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Payments on Account are one of the more confusing aspects of the Self Assessment system, and the income fluctuations from Coronavirus over recent months will only make this worse. Lets try and pick this apart.

Payments on Account apply to all Self Assessment cases, so this could be:

  • Sole Traders and Business partners in respect of business profits
  • Company Directors in respect of salaries and dividends
  • Landlords in respect of rents

 

Self Assessment Time Line – 2019-20 and 2020-21

Lets start with looking at a normal time line:

31 January 2020 You paid your final 2018-19 tax bill and, if due, a 50% payment on account for 2019-20 (based on 2018-19 total)
31 July 2020 You paid, if due, a second 50% payment on account for 2019-20 (based on 2018-19 total).

(Government gave the option of a deferral of this amount to 31 January 2021, so you possibly didn’t pay it in July)

31 January 2021 Submit your 2019-20 return based on income and profits to 5 April 2020

Pay final 2019-20 liability, less the payments on account from January and July 2020 (if made)

If due, pay a 50% payment on account for 2020-21 (based on 2019-20 total)

31 July 2021 If due, pay a second 50% payment on account for 2020-21 (based on 2019-20 total)
31 January 2022 Submit your 2020-21 return based on income and profits to 5 April 2021

Pay final 2020-21 liability, less the payments on account from January and July 2021 (if made)

If due, pay a 50% payment on account for 2021-22 (based on 2020-21 total)

31 July 2022 If due, pay a second 50% payment on account for 2021-22 (based on 2020-21 total)

 

The Basics of Payments on Account

The normal due date for liabilities from a Self Assessment return is 31 January after the tax year, the same as the deadline for submitting the return:

  • EG for 2019-20
    • You report income and business profits up to 5 April 2020 on a 2019-20 return
    • Submit return by 31 January 2021.
    • The tax is due 31 January 2021

The effect of this is, assuming you report on a tax year basis, you are paying tax between 22 and 10 months after its been earned – at 31 January 2021 you are paying tax on income earned between 6 April 2019 and 5 April 2020.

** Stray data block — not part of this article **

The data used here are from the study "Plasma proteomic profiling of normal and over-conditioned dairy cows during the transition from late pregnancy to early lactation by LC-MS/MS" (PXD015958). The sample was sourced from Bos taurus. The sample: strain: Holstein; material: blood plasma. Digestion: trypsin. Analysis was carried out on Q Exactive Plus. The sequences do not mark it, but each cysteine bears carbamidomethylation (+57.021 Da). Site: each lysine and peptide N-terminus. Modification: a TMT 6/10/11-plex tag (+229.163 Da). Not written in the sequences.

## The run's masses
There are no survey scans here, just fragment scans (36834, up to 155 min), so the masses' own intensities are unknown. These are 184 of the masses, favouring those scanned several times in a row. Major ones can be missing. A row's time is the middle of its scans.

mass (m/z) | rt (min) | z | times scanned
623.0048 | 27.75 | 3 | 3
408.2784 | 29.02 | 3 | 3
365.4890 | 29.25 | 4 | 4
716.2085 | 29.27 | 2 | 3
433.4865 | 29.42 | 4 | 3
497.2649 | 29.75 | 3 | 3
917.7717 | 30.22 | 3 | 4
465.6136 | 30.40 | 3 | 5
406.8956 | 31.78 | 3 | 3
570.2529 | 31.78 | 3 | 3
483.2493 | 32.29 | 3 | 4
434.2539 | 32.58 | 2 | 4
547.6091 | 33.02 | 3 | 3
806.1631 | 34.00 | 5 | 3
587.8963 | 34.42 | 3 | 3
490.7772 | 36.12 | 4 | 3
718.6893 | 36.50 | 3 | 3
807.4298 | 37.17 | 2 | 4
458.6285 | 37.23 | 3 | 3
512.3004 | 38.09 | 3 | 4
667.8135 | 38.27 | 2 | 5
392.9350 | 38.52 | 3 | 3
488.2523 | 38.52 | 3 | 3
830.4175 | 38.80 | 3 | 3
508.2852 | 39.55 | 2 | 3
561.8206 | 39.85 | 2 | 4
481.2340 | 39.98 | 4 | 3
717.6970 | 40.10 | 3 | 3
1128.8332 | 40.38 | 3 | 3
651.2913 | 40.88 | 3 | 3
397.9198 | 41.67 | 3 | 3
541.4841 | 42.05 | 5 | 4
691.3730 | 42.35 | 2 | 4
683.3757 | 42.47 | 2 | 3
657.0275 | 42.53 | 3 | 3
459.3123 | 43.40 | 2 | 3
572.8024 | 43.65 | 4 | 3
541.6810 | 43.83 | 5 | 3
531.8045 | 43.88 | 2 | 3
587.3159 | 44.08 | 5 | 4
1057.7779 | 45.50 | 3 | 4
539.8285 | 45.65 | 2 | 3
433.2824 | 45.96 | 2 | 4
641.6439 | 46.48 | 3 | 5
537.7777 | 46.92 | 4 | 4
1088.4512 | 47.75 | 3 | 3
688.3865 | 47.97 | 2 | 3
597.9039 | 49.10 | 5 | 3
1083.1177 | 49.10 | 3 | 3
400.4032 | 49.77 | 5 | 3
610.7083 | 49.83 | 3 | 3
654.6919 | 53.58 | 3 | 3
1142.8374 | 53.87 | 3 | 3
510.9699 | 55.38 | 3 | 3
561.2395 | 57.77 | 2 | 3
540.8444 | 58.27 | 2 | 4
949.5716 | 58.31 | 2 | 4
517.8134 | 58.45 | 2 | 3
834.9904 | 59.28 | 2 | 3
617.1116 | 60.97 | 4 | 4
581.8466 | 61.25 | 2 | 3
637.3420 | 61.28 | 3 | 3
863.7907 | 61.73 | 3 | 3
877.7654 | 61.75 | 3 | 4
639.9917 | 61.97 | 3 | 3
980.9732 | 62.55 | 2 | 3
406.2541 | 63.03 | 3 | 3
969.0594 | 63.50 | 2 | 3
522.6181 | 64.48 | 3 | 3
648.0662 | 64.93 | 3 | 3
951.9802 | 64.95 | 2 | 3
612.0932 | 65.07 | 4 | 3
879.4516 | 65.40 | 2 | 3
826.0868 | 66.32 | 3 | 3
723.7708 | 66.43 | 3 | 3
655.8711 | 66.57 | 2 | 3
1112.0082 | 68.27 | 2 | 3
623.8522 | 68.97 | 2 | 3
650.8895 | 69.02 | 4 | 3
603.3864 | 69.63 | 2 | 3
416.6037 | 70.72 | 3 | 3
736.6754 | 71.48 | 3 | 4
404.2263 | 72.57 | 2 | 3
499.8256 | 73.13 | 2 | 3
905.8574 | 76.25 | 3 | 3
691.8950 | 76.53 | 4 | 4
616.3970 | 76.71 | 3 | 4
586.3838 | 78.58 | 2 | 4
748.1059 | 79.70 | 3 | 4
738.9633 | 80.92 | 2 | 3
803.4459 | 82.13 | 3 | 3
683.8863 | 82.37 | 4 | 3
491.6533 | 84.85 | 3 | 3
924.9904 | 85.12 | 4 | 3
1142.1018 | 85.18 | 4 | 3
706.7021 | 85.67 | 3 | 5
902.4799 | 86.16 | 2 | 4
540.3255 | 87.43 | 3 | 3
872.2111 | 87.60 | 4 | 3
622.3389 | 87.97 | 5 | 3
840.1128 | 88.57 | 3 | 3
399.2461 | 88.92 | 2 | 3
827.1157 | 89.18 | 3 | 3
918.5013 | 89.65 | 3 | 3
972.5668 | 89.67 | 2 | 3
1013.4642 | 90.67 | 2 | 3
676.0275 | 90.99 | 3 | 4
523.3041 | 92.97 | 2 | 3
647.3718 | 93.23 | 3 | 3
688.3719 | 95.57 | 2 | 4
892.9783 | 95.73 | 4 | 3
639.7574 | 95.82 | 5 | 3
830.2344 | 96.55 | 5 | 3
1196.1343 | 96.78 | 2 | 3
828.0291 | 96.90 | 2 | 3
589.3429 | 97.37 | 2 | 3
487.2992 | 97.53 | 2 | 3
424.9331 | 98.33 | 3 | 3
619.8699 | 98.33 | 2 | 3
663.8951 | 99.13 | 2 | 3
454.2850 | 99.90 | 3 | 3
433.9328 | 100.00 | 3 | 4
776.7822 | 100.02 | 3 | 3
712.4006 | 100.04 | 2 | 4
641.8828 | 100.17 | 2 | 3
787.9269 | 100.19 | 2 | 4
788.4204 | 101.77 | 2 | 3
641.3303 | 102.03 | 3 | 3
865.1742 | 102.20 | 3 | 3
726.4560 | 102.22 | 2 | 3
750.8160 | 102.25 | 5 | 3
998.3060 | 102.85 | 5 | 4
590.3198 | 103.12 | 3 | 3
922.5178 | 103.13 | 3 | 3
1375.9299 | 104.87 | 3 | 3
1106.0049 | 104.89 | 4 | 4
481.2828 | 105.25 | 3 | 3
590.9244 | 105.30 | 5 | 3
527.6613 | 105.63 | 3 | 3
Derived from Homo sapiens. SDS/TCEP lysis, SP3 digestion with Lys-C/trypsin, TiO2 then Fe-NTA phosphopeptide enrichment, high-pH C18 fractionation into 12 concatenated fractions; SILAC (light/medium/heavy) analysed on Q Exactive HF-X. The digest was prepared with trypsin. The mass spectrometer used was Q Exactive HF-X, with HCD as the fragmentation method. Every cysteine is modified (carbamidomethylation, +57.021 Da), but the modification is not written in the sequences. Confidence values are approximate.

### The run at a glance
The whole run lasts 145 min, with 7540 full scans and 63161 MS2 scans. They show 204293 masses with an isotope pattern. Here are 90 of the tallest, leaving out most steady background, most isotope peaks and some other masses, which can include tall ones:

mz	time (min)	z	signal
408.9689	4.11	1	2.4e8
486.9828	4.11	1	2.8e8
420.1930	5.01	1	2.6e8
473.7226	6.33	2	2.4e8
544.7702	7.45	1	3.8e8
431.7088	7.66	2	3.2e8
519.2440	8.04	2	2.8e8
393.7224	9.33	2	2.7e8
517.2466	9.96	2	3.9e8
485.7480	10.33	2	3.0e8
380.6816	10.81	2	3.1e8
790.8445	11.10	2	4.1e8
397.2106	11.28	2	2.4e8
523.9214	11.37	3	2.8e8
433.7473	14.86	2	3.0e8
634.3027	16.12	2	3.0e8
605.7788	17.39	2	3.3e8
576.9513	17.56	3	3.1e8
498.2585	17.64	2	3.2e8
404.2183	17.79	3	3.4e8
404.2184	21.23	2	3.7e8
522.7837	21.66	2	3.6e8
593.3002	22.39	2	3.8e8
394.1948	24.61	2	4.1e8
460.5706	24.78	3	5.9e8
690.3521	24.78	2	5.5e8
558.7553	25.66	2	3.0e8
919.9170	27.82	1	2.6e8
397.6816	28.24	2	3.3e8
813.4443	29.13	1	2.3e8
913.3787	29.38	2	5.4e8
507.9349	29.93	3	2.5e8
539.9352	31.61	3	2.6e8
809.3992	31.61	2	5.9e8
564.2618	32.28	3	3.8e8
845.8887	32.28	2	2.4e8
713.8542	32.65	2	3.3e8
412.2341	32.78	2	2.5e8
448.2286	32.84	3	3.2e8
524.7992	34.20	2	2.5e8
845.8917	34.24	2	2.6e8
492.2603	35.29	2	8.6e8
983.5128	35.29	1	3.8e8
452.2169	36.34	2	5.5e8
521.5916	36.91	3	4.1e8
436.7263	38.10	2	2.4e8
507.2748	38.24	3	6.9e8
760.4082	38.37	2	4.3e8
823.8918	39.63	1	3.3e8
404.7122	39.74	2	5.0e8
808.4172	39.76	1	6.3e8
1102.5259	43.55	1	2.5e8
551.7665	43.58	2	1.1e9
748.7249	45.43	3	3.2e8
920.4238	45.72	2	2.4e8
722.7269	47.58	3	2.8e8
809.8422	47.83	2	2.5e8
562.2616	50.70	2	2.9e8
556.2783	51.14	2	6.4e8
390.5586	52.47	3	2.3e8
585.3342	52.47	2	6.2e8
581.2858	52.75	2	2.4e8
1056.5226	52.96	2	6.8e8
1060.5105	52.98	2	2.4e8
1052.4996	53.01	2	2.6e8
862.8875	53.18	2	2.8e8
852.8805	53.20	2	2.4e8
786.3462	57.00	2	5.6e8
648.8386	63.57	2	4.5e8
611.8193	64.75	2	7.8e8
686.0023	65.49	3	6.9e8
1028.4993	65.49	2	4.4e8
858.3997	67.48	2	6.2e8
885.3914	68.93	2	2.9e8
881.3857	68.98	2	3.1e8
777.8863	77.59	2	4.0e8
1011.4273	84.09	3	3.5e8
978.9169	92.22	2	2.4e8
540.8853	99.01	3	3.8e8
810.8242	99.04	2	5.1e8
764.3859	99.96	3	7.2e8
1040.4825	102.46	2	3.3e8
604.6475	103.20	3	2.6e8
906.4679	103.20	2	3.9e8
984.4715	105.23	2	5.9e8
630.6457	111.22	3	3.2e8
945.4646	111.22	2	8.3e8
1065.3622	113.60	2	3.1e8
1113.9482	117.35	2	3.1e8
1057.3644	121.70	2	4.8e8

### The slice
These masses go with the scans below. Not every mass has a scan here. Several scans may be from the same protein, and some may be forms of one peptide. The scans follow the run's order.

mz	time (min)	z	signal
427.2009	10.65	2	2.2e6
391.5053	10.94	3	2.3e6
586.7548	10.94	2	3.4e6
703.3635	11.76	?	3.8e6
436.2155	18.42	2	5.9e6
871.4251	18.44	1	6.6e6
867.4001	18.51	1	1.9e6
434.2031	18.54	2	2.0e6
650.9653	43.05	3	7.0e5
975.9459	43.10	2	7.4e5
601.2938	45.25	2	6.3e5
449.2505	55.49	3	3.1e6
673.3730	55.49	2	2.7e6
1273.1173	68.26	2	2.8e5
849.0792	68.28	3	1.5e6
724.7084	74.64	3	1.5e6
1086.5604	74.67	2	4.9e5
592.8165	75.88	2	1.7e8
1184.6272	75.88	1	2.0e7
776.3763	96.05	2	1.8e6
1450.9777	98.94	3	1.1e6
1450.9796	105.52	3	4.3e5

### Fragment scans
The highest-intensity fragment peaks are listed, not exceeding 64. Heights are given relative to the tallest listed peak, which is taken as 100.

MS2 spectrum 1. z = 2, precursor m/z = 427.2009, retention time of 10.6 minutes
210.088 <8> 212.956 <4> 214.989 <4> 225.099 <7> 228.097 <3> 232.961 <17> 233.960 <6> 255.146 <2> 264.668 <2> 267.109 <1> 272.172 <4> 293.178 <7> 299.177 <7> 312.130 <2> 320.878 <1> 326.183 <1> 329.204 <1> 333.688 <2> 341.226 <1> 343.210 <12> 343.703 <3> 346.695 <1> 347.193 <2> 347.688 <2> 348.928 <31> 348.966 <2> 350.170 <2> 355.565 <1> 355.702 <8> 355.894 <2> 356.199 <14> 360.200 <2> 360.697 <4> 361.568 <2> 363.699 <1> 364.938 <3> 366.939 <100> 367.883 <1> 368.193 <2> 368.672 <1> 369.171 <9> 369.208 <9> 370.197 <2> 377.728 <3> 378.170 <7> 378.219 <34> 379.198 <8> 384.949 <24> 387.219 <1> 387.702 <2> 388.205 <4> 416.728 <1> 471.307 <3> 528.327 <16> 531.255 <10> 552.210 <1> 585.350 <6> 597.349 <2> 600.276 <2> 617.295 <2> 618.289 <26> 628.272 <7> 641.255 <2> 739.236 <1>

HM Government don’t like giving extended credit, so Payments on Account are a way of bringing taxes forward.

For any given Self Assessment period, if the amount due is over £1,000 then Payments on Account are due based on the previous years tax liability – this accelerates the payments by 12 months.

  • EG for 2019-20
    • If your 2018-19 Tax Liability was over £1,000
    • You pay 50% of the 2018-19 figure on 31 January 2020 toward 2019-20 (at which stage you are 10 months through 2019-20)
    • You pay a further 50% of the 2018-19 figure on 31 July 2020 toward 2019-20 (at which stage you are 4 months after the end of 2019-20)
    • The two payments on account are offset against the 2019-20 amount otherwise due on 31 January 2021
    • On 31 January 2021 your payment will be
      • Total for 2019-20
      • Less 2019-20 Payments on Account from January and July 2020
      • Add Payment on Account for 2020-21 if over £1,000

This takes a bit of following, especially if you don’t have a financial mind.

Lets look at an example with some figures:

Example 1 – Maria
31 January 2019 Maria submits her 2017-18 tax return. The tax due is £800. This is her first return, so she had made no payments on account.

As the tax due is below £1,000 no Payments on Account are due

31 January 2020 Maria submits her 2018-19 return. The tax due is £1,200.

She pays £1,800 being £1,200 for 2018-19 and a 50% payment on account for 2019-20 of £600

31 July 2020 Maria pays a second 50% payment on account for 2019-20 of £600
31 January 2021 Maria submits her 2019-20 return. The tax due is £1,800. She pays £1,500 which is
– £1,800 final 2019-20 liability less £1,200 paid on account = £600
– £900 first payment on account for 2020-21
31 July 2021 Maria pays a second 50% payment on account for 2020-21 of £900
31 January 2022 Maria submits her 2020-21 return. The tax due is £1,400. She pays £300 which is
– £1,400 final 2020-21 liability less £1,800 paid on account = £400 credit
– £700 first payment on account for 2021-22
31 July 2022 Maria pays a second 50% payment on account for 2021-22 of £700
31 January 2023 Maria submits her 2021-22 return. The tax due is £2,400. She pays £2,200 which is
– £2,400 final 2021-22 liability less £1,400 paid on account = £1,000
– £1,200 first payment on account for 2022-23
31 July 2023 Maria pays a second 50% payment on account for 2022-23 of £1,200

 

There are a few anomalies to be aware of around Payments on Account.